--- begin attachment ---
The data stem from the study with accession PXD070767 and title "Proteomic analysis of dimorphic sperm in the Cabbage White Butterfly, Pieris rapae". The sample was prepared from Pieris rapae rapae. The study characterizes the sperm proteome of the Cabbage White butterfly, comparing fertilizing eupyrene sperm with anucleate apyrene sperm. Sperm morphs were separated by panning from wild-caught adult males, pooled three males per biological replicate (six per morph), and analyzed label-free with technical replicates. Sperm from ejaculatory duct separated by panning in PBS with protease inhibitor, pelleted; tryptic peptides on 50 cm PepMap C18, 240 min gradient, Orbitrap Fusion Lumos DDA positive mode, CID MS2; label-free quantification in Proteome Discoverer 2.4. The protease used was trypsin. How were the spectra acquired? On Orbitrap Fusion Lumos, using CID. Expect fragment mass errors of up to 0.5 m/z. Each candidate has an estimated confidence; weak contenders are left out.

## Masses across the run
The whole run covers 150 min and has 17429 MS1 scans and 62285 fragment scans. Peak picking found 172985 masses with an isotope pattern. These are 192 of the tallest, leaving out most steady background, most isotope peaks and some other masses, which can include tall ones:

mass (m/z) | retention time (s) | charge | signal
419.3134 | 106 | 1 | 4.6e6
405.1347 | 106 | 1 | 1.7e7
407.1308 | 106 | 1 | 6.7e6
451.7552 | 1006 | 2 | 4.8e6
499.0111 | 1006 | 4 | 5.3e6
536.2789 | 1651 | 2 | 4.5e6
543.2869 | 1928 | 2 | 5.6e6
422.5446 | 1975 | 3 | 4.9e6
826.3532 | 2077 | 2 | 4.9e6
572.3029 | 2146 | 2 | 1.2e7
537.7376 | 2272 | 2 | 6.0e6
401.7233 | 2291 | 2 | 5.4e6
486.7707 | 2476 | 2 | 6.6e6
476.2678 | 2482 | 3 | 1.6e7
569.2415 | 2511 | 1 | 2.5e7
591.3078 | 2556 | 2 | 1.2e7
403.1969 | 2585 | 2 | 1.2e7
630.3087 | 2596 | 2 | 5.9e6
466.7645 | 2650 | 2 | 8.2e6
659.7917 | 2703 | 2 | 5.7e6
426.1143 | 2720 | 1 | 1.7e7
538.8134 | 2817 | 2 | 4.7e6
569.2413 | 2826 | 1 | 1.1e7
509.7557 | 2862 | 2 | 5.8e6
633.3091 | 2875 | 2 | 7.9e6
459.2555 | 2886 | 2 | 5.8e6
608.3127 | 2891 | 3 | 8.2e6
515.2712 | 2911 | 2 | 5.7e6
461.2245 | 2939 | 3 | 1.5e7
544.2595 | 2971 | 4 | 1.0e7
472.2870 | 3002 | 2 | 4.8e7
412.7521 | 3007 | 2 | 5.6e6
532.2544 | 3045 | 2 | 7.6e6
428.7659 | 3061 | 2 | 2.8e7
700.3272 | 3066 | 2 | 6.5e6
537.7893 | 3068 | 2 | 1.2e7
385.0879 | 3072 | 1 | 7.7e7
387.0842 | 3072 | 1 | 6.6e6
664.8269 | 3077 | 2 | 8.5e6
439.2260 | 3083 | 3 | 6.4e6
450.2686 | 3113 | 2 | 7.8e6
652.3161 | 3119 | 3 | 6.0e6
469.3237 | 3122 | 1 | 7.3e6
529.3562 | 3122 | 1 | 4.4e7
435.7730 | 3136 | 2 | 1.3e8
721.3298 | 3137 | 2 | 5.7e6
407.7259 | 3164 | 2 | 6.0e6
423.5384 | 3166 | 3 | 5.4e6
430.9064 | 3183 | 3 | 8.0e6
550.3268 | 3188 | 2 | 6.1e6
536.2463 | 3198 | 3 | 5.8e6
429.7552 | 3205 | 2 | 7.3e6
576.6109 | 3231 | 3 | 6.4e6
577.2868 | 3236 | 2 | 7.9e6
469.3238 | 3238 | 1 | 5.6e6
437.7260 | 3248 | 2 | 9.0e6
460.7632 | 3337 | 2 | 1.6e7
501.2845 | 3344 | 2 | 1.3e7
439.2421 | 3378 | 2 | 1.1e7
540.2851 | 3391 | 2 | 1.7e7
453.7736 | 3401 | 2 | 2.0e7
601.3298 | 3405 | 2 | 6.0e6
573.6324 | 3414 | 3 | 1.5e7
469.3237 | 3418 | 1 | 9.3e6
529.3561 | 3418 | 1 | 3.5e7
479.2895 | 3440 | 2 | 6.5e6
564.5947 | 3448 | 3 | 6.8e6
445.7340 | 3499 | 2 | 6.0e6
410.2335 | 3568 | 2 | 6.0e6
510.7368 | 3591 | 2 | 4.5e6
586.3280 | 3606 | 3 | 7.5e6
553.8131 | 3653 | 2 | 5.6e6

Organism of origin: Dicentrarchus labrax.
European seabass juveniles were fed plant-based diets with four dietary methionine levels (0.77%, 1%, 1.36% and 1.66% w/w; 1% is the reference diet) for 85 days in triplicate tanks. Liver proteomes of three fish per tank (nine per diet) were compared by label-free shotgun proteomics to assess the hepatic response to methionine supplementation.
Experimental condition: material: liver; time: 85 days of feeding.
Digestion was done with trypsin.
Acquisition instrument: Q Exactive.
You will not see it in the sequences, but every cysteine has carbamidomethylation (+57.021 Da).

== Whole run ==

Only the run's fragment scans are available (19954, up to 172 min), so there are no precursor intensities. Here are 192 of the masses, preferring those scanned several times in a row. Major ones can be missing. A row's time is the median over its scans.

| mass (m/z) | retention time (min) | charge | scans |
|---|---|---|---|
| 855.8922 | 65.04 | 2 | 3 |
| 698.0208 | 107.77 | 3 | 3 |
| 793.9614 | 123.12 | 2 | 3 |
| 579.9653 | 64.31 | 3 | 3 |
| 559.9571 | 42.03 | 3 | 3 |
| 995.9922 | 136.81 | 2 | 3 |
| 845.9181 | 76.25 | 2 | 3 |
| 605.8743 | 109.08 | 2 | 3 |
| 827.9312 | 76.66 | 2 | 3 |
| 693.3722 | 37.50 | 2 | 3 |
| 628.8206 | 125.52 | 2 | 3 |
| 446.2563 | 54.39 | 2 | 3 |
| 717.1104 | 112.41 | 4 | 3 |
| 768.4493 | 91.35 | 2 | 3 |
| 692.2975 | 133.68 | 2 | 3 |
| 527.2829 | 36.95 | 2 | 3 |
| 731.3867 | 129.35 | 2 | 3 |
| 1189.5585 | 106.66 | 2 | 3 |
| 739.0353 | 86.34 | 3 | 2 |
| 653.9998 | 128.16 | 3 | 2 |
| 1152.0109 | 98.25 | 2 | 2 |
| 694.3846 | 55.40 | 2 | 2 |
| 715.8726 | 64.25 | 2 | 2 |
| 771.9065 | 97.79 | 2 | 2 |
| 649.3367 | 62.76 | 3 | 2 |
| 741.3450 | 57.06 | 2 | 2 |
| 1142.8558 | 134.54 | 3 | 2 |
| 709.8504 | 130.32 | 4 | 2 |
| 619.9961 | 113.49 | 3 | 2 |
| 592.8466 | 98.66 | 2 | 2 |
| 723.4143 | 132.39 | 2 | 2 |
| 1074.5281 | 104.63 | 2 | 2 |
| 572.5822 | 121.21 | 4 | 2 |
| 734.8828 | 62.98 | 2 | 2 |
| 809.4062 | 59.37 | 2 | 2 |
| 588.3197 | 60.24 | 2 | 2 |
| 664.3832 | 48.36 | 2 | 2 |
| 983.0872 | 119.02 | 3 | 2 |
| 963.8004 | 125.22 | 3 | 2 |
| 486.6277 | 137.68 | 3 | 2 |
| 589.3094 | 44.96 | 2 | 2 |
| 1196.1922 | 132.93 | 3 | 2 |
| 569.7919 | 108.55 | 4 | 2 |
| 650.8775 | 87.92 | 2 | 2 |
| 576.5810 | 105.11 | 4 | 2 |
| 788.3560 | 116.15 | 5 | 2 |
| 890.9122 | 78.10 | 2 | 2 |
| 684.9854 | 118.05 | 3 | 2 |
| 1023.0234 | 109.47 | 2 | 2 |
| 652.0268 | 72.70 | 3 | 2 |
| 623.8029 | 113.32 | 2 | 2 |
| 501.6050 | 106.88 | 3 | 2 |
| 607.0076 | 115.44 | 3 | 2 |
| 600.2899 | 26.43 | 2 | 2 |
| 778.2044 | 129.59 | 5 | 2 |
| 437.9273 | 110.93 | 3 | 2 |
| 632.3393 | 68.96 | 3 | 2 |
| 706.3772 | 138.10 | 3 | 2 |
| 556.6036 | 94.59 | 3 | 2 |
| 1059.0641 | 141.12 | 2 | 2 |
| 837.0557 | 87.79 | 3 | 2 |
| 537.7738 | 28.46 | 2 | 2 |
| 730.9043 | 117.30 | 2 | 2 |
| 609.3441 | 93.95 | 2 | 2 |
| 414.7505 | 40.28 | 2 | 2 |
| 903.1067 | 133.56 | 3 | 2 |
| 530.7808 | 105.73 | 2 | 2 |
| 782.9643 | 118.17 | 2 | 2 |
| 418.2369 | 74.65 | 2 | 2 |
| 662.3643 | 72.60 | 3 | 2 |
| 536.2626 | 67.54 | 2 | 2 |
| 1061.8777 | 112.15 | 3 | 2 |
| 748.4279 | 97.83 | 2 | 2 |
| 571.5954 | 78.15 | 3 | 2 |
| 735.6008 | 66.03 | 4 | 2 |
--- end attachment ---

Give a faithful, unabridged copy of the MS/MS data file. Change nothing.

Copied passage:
The data stem from the study with accession PXD070767 and title "Proteomic analysis of dimorphic sperm in the Cabbage White Butterfly, Pieris rapae". The sample was prepared from Pieris rapae rapae. The study characterizes the sperm proteome of the Cabbage White butterfly, comparing fertilizing eupyrene sperm with anucleate apyrene sperm. Sperm morphs were separated by panning from wild-caught adult males, pooled three males per biological replicate (six per morph), and analyzed label-free with technical replicates. Sperm from ejaculatory duct separated by panning in PBS with protease inhibitor, pelleted; tryptic peptides on 50 cm PepMap C18, 240 min gradient, Orbitrap Fusion Lumos DDA positive mode, CID MS2; label-free quantification in Proteome Discoverer 2.4. The protease used was trypsin. How were the spectra acquired? On Orbitrap Fusion Lumos, using CID. Expect fragment mass errors of up to 0.5 m/z. Each candidate has an estimated confidence; weak contenders are left out.

## Masses across the run
The whole run covers 150 min and has 17429 MS1 scans and 62285 fragment scans. Peak picking found 172985 masses with an isotope pattern. These are 192 of the tallest, leaving out most steady background, most isotope peaks and some other masses, which can include tall ones:

mass (m/z) | retention time (s) | charge | signal
419.3134 | 106 | 1 | 4.6e6
405.1347 | 106 | 1 | 1.7e7
407.1308 | 106 | 1 | 6.7e6
451.7552 | 1006 | 2 | 4.8e6
499.0111 | 1006 | 4 | 5.3e6
536.2789 | 1651 | 2 | 4.5e6
543.2869 | 1928 | 2 | 5.6e6
422.5446 | 1975 | 3 | 4.9e6
826.3532 | 2077 | 2 | 4.9e6
572.3029 | 2146 | 2 | 1.2e7
537.7376 | 2272 | 2 | 6.0e6
401.7233 | 2291 | 2 | 5.4e6
486.7707 | 2476 | 2 | 6.6e6
476.2678 | 2482 | 3 | 1.6e7
569.2415 | 2511 | 1 | 2.5e7
591.3078 | 2556 | 2 | 1.2e7
403.1969 | 2585 | 2 | 1.2e7
630.3087 | 2596 | 2 | 5.9e6
466.7645 | 2650 | 2 | 8.2e6
659.7917 | 2703 | 2 | 5.7e6
426.1143 | 2720 | 1 | 1.7e7
538.8134 | 2817 | 2 | 4.7e6
569.2413 | 2826 | 1 | 1.1e7
509.7557 | 2862 | 2 | 5.8e6
633.3091 | 2875 | 2 | 7.9e6
459.2555 | 2886 | 2 | 5.8e6
608.3127 | 2891 | 3 | 8.2e6
515.2712 | 2911 | 2 | 5.7e6
461.2245 | 2939 | 3 | 1.5e7
544.2595 | 2971 | 4 | 1.0e7
472.2870 | 3002 | 2 | 4.8e7
412.7521 | 3007 | 2 | 5.6e6
532.2544 | 3045 | 2 | 7.6e6
428.7659 | 3061 | 2 | 2.8e7
700.3272 | 3066 | 2 | 6.5e6
537.7893 | 3068 | 2 | 1.2e7
385.0879 | 3072 | 1 | 7.7e7
387.0842 | 3072 | 1 | 6.6e6
664.8269 | 3077 | 2 | 8.5e6
439.2260 | 3083 | 3 | 6.4e6
450.2686 | 3113 | 2 | 7.8e6
652.3161 | 3119 | 3 | 6.0e6
469.3237 | 3122 | 1 | 7.3e6
529.3562 | 3122 | 1 | 4.4e7
435.7730 | 3136 | 2 | 1.3e8
721.3298 | 3137 | 2 | 5.7e6
407.7259 | 3164 | 2 | 6.0e6
423.5384 | 3166 | 3 | 5.4e6
430.9064 | 3183 | 3 | 8.0e6
550.3268 | 3188 | 2 | 6.1e6
536.2463 | 3198 | 3 | 5.8e6
429.7552 | 3205 | 2 | 7.3e6
576.6109 | 3231 | 3 | 6.4e6
577.2868 | 3236 | 2 | 7.9e6
469.3238 | 3238 | 1 | 5.6e6
437.7260 | 3248 | 2 | 9.0e6
460.7632 | 3337 | 2 | 1.6e7
501.2845 | 3344 | 2 | 1.3e7
439.2421 | 3378 | 2 | 1.1e7
540.2851 | 3391 | 2 | 1.7e7
453.7736 | 3401 | 2 | 2.0e7
601.3298 | 3405 | 2 | 6.0e6
573.6324 | 3414 | 3 | 1.5e7
469.3237 | 3418 | 1 | 9.3e6
529.3561 | 3418 | 1 | 3.5e7
479.2895 | 3440 | 2 | 6.5e6
564.5947 | 3448 | 3 | 6.8e6
445.7340 | 3499 | 2 | 6.0e6
410.2335 | 3568 | 2 | 6.0e6
510.7368 | 3591 | 2 | 4.5e6
586.3280 | 3606 | 3 | 7.5e6
553.8131 | 3653 | 2 | 5.6e6

Organism of origin: Dicentrarchus labrax.
European seabass juveniles were fed plant-based diets with four dietary methionine levels (0.77%, 1%, 1.36% and 1.66% w/w; 1% is the reference diet) for 85 days in triplicate tanks. Liver proteomes of three fish per tank (nine per diet) were compared by label-free shotgun proteomics to assess the hepatic response to methionine supplementation.
Experimental condition: material: liver; time: 85 days of feeding.
Digestion was done with trypsin.
Acquisition instrument: Q Exactive.
You will not see it in the sequences, but every cysteine has carbamidomethylation (+57.021 Da).

== Whole run ==

Only the run's fragment scans are available (19954, up to 172 min), so there are no precursor intensities. Here are 192 of the masses, preferring those scanned several times in a row. Major ones can be missing. A row's time is the median over its scans.

| mass (m/z) | retention time (min) | charge | scans |
|---|---|---|---|
| 855.8922 | 65.04 | 2 | 3 |
| 698.0208 | 107.77 | 3 | 3 |
| 793.9614 | 123.12 | 2 | 3 |
| 579.9653 | 64.31 | 3 | 3 |
| 559.9571 | 42.03 | 3 | 3 |
| 995.9922 | 136.81 | 2 | 3 |
| 845.9181 | 76.25 | 2 | 3 |
| 605.8743 | 109.08 | 2 | 3 |
| 827.9312 | 76.66 | 2 | 3 |
| 693.3722 | 37.50 | 2 | 3 |
| 628.8206 | 125.52 | 2 | 3 |
| 446.2563 | 54.39 | 2 | 3 |
| 717.1104 | 112.41 | 4 | 3 |
| 768.4493 | 91.35 | 2 | 3 |
| 692.2975 | 133.68 | 2 | 3 |
| 527.2829 | 36.95 | 2 | 3 |
| 731.3867 | 129.35 | 2 | 3 |
| 1189.5585 | 106.66 | 2 | 3 |
| 739.0353 | 86.34 | 3 | 2 |
| 653.9998 | 128.16 | 3 | 2 |
| 1152.0109 | 98.25 | 2 | 2 |
| 694.3846 | 55.40 | 2 | 2 |
| 715.8726 | 64.25 | 2 | 2 |
| 771.9065 | 97.79 | 2 | 2 |
| 649.3367 | 62.76 | 3 | 2 |
| 741.3450 | 57.06 | 2 | 2 |
| 1142.8558 | 134.54 | 3 | 2 |
| 709.8504 | 130.32 | 4 | 2 |
| 619.9961 | 113.49 | 3 | 2 |
| 592.8466 | 98.66 | 2 | 2 |
| 723.4143 | 132.39 | 2 | 2 |
| 1074.5281 | 104.63 | 2 | 2 |
| 572.5822 | 121.21 | 4 | 2 |
| 734.8828 | 62.98 | 2 | 2 |
| 809.4062 | 59.37 | 2 | 2 |
| 588.3197 | 60.24 | 2 | 2 |
| 664.3832 | 48.36 | 2 | 2 |
| 983.0872 | 119.02 | 3 | 2 |
| 963.8004 | 125.22 | 3 | 2 |
| 486.6277 | 137.68 | 3 | 2 |
| 589.3094 | 44.96 | 2 | 2 |
| 1196.1922 | 132.93 | 3 | 2 |
| 569.7919 | 108.55 | 4 | 2 |
| 650.8775 | 87.92 | 2 | 2 |
| 576.5810 | 105.11 | 4 | 2 |
| 788.3560 | 116.15 | 5 | 2 |
| 890.9122 | 78.10 | 2 | 2 |
| 684.9854 | 118.05 | 3 | 2 |
| 1023.0234 | 109.47 | 2 | 2 |
| 652.0268 | 72.70 | 3 | 2 |
| 623.8029 | 113.32 | 2 | 2 |
| 501.6050 | 106.88 | 3 | 2 |
| 607.0076 | 115.44 | 3 | 2 |
| 600.2899 | 26.43 | 2 | 2 |
| 778.2044 | 129.59 | 5 | 2 |
| 437.9273 | 110.93 | 3 | 2 |
| 632.3393 | 68.96 | 3 | 2 |
| 706.3772 | 138.10 | 3 | 2 |
| 556.6036 | 94.59 | 3 | 2 |
| 1059.0641 | 141.12 | 2 | 2 |
| 837.0557 | 87.79 | 3 | 2 |
| 537.7738 | 28.46 | 2 | 2 |
| 730.9043 | 117.30 | 2 | 2 |
| 609.3441 | 93.95 | 2 | 2 |
| 414.7505 | 40.28 | 2 | 2 |
| 903.1067 | 133.56 | 3 | 2 |
| 530.7808 | 105.73 | 2 | 2 |
| 782.9643 | 118.17 | 2 | 2 |
| 418.2369 | 74.65 | 2 | 2 |
| 662.3643 | 72.60 | 3 | 2 |
| 536.2626 | 67.54 | 2 | 2 |
| 1061.8777 | 112.15 | 3 | 2 |
| 748.4279 | 97.83 | 2 | 2 |
| 571.5954 | 78.15 | 3 | 2 |
| 735.6008 | 66.03 | 4 | 2 |